Don’t Leave Business Success To Willpower — Rely On Automation

Don’t Leave Business Success To Willpower — Rely On Automation

Your phone lights up with an alert. It’s a big new lead from your website! This is always an exciting moment, and gives you a nice little afternoon buzz, not unlike that third cup of coffee.

You immediately call the lead and kick off the next steps to turn that lead into another happy customer. But somewhere along the way — usually right after you provide that customer with an estimate and they tell you they need time to think it over — your enthusiasm runs out.

It was so easy and exciting when the lead was brand new. Why is so hard now to follow up and chase after that opportunity? You tell yourself for the 15th time that you should get on the phone  and call them, but hey…another new lead just came in from your website.

Sound familiar? Are you gung-ho when it comes to chasing new leads, but reluctant when it comes to following up with customers? Even when time allows, do you feel resistance towards following up? Well, you’re certainly not the only one.

Many business owners only follow up once, follow up inconsistently, or never follow up at all. But chasing down leads and ignoring customers after the estimate is provided is a big mistake. It’s a waste of marketing dollars and it’s a waste of your time and energy.

After all, you’ve already paid to bring in the leads and spent time and energy providing the estimates. Why leave it at that when as many as eight out of 10 sales are closed after the fourth contact, and your customers may need as many as seven touches before they’re ready to say “Yes?”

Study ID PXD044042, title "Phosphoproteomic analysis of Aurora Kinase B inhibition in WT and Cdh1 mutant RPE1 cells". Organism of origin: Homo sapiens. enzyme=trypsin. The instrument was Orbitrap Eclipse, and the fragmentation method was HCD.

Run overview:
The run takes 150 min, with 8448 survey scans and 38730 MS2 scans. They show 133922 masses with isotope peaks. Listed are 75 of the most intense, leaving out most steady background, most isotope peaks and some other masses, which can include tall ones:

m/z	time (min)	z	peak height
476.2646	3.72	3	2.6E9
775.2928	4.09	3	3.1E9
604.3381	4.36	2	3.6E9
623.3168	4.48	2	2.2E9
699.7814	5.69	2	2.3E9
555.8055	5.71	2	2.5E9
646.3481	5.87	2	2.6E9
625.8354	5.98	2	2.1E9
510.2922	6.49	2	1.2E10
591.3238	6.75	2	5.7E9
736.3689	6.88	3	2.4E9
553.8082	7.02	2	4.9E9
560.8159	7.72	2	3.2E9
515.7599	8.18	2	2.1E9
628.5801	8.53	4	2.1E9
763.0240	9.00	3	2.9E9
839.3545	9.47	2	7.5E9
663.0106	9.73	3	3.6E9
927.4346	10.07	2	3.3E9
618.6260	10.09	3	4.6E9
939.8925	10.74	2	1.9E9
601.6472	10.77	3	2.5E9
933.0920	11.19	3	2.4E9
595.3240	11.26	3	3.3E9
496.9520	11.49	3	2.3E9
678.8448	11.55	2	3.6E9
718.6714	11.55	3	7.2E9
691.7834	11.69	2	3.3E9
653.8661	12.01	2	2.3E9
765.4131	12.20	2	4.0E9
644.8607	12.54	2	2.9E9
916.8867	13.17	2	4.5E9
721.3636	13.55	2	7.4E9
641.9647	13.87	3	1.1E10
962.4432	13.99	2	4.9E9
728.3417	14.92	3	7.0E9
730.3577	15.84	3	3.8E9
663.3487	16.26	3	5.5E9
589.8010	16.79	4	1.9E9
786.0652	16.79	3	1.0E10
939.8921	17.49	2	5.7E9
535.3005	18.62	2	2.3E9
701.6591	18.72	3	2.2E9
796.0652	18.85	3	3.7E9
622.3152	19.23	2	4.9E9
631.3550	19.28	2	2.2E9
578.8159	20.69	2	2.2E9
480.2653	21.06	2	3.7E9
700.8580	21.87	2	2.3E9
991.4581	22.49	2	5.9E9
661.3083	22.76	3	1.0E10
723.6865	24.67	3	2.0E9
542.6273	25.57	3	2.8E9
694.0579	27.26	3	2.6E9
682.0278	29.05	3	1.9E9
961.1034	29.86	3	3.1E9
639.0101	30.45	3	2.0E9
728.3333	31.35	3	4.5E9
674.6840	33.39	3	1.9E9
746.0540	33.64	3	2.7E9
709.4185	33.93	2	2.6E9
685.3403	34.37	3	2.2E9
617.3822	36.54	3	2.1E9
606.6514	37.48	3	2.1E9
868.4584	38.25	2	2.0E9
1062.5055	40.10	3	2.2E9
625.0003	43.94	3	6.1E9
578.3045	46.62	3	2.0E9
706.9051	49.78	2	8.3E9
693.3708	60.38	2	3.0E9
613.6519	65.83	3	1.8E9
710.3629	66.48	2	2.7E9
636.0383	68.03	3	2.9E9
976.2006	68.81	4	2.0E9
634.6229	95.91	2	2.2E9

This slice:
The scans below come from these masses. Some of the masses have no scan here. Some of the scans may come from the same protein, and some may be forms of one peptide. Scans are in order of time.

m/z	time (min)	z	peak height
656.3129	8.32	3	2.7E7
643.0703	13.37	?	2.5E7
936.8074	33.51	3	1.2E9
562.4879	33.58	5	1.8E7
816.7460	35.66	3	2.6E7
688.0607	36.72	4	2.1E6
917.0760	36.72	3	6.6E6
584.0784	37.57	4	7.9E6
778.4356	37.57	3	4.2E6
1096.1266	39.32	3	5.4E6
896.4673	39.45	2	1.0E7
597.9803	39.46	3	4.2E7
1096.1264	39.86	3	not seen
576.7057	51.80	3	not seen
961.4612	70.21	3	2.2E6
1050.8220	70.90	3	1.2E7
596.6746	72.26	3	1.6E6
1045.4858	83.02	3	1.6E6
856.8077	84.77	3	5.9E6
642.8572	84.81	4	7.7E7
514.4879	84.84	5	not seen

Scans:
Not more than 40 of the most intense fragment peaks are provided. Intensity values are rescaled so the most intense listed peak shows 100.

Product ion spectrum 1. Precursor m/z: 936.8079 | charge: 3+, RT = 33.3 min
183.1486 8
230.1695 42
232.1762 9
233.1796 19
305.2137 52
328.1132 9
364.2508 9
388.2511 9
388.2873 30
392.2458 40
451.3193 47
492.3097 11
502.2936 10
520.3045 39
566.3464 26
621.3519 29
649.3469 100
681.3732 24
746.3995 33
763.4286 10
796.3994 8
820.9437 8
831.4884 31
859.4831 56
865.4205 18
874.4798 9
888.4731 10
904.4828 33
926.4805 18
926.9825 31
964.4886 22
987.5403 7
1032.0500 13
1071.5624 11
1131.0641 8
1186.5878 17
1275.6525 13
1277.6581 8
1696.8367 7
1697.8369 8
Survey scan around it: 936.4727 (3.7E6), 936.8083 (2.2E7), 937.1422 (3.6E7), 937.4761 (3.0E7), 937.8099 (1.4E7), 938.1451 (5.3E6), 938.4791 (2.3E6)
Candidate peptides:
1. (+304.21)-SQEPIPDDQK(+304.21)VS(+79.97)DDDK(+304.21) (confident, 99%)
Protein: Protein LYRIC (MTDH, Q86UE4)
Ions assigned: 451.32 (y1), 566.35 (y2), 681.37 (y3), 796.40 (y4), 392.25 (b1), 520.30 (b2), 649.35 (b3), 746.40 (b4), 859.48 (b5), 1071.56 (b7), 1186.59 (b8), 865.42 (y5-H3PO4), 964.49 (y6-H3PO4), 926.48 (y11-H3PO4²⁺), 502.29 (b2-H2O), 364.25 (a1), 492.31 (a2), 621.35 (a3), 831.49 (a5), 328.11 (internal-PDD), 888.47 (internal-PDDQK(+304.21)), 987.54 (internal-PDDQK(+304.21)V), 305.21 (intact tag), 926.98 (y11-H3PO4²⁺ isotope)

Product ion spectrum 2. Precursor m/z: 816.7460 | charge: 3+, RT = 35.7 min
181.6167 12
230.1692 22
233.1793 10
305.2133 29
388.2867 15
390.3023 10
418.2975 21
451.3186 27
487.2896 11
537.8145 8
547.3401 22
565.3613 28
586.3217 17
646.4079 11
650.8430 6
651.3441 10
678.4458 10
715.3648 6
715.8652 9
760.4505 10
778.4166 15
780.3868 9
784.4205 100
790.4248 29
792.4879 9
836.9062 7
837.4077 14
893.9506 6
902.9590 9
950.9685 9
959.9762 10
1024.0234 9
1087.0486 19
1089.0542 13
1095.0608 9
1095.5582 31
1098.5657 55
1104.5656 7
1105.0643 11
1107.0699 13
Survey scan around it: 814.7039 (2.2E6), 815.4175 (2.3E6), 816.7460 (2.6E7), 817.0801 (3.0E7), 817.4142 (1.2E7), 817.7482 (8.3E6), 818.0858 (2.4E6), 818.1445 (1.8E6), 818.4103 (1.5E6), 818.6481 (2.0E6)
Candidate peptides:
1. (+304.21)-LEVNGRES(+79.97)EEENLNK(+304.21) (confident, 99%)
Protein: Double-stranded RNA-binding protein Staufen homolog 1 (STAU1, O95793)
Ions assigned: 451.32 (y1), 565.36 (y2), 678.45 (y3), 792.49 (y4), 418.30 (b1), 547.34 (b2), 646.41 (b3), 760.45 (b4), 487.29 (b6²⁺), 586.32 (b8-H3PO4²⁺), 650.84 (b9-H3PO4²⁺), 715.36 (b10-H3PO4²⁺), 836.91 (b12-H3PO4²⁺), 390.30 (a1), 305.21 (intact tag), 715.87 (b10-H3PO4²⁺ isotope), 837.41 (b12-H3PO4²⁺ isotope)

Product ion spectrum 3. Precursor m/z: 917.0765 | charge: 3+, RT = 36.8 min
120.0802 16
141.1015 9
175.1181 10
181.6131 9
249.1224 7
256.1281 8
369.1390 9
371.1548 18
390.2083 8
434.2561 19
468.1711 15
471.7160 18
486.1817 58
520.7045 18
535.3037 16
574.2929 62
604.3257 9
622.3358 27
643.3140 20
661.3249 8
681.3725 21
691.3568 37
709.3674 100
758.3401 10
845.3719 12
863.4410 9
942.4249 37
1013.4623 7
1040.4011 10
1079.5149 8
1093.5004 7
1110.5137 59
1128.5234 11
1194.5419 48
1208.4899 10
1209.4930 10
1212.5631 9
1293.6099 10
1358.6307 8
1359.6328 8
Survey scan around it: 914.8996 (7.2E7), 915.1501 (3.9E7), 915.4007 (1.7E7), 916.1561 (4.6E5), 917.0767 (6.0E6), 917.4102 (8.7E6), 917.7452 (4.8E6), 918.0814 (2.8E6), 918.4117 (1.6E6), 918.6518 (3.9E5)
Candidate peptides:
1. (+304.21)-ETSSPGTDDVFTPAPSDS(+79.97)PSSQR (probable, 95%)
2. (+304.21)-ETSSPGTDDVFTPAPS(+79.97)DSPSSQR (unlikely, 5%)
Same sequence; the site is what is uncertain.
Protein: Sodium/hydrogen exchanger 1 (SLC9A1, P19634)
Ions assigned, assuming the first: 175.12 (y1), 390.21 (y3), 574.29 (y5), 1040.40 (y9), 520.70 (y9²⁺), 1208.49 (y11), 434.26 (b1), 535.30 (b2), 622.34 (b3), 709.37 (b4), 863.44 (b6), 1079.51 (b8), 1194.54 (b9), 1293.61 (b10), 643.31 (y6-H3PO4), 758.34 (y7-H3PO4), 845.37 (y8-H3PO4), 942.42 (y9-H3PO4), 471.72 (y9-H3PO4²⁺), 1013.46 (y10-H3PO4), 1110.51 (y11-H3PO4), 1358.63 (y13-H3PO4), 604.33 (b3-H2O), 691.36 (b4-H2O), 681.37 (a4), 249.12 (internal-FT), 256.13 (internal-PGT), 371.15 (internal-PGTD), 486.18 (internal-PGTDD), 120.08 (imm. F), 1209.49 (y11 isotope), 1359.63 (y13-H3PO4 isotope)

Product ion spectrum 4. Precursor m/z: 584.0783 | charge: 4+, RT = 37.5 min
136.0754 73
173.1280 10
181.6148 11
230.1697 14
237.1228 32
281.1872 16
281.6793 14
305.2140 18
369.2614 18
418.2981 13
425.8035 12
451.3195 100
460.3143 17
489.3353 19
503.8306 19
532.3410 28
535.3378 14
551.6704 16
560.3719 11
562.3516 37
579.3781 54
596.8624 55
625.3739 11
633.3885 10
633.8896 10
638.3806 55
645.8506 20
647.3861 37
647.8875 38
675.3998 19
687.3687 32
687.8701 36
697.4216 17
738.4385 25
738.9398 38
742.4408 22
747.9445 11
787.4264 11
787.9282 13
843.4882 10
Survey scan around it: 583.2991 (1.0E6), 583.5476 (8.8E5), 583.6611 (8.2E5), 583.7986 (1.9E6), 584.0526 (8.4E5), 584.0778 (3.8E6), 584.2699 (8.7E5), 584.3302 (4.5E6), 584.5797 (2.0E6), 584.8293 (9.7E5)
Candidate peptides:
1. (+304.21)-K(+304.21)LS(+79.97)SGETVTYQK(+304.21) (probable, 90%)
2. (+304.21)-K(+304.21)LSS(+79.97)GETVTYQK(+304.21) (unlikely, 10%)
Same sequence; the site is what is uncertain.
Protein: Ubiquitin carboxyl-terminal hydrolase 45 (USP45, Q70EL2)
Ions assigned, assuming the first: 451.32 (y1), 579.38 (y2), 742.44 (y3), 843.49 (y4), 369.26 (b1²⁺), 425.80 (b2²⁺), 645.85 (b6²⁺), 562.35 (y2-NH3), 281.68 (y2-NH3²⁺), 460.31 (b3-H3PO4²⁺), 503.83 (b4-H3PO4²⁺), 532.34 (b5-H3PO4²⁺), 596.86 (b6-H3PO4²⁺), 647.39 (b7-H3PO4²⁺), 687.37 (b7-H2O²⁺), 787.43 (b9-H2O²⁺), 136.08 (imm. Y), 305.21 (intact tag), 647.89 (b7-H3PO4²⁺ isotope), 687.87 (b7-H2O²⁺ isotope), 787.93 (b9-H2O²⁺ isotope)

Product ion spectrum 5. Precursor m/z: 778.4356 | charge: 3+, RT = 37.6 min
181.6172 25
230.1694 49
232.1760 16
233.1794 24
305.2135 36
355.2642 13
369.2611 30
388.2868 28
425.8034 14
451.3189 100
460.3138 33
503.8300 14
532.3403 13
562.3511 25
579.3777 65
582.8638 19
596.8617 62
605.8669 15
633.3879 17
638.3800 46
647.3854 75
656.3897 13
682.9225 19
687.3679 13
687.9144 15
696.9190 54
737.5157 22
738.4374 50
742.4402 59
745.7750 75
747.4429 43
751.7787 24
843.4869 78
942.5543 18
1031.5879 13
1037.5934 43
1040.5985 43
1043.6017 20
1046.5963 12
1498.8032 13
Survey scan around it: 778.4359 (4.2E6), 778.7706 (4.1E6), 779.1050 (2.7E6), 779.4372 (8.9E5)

You’ve already paid marketing dollars and spent time providing estimates, and you know customers need nurturing (especially when it comes to high dollar decisions). Why don’t you follow up?

Maybe you feel like you’re bothering your customers. Maybe you’re too busy. Maybe you just assume if they’re interested, they’ll reach out to you. Maybe you don’t like hearing the word “No,” or feeling a twinge of rejection. Whatever the reason, it’s time to set yourself up for success and claim the fortune you’re leaving on the table.

Making The Right Action The Easy Action

Following up is kind of like eating healthy: we know it’s good for us, but we tend to avoid or resist it. We start out the new year with the very best intentions, but by February, we’re already back to our old ways and eating whatever’s easiest, not whatever’s healthiest.

We may think, “Well, I’m just not a health nut, so it’s harder for me.” But do people who succeed in maintaining a healthy lifestyle just have greater willpower than the rest of the world? No. They don’t leave success up to willpower.

Willpower is a muscle, and like any muscle it can have moments of weakness. It can get tired and fail us. You can’t rely on willpower alone when you’re making a big lifestyle shift or making a decision to choose the hard, but good thing. If you do, you’ll never permanently make the shift; you’ll revert to whatever’s easiest. Instead, you have to set yourself up for success by making the good action the easier, less painful thing to do.

With health and diet, that means only buying foods that align with your health plan so there aren’t any processed foods or junk foods in your house when your willpower is weak.

It means planning and cooking healthy meals ahead of time, so that meal prep and cleanup is done for the week. When healthy alternatives are easy to grab and ready to go, you’re less likely to let the day’s events and time crunches send you to McDonald’s for a quick bite.

It means taking healthy alternatives with you when you go to an event where you know only hot dogs, chips, nacho cheese, and pizza will be served.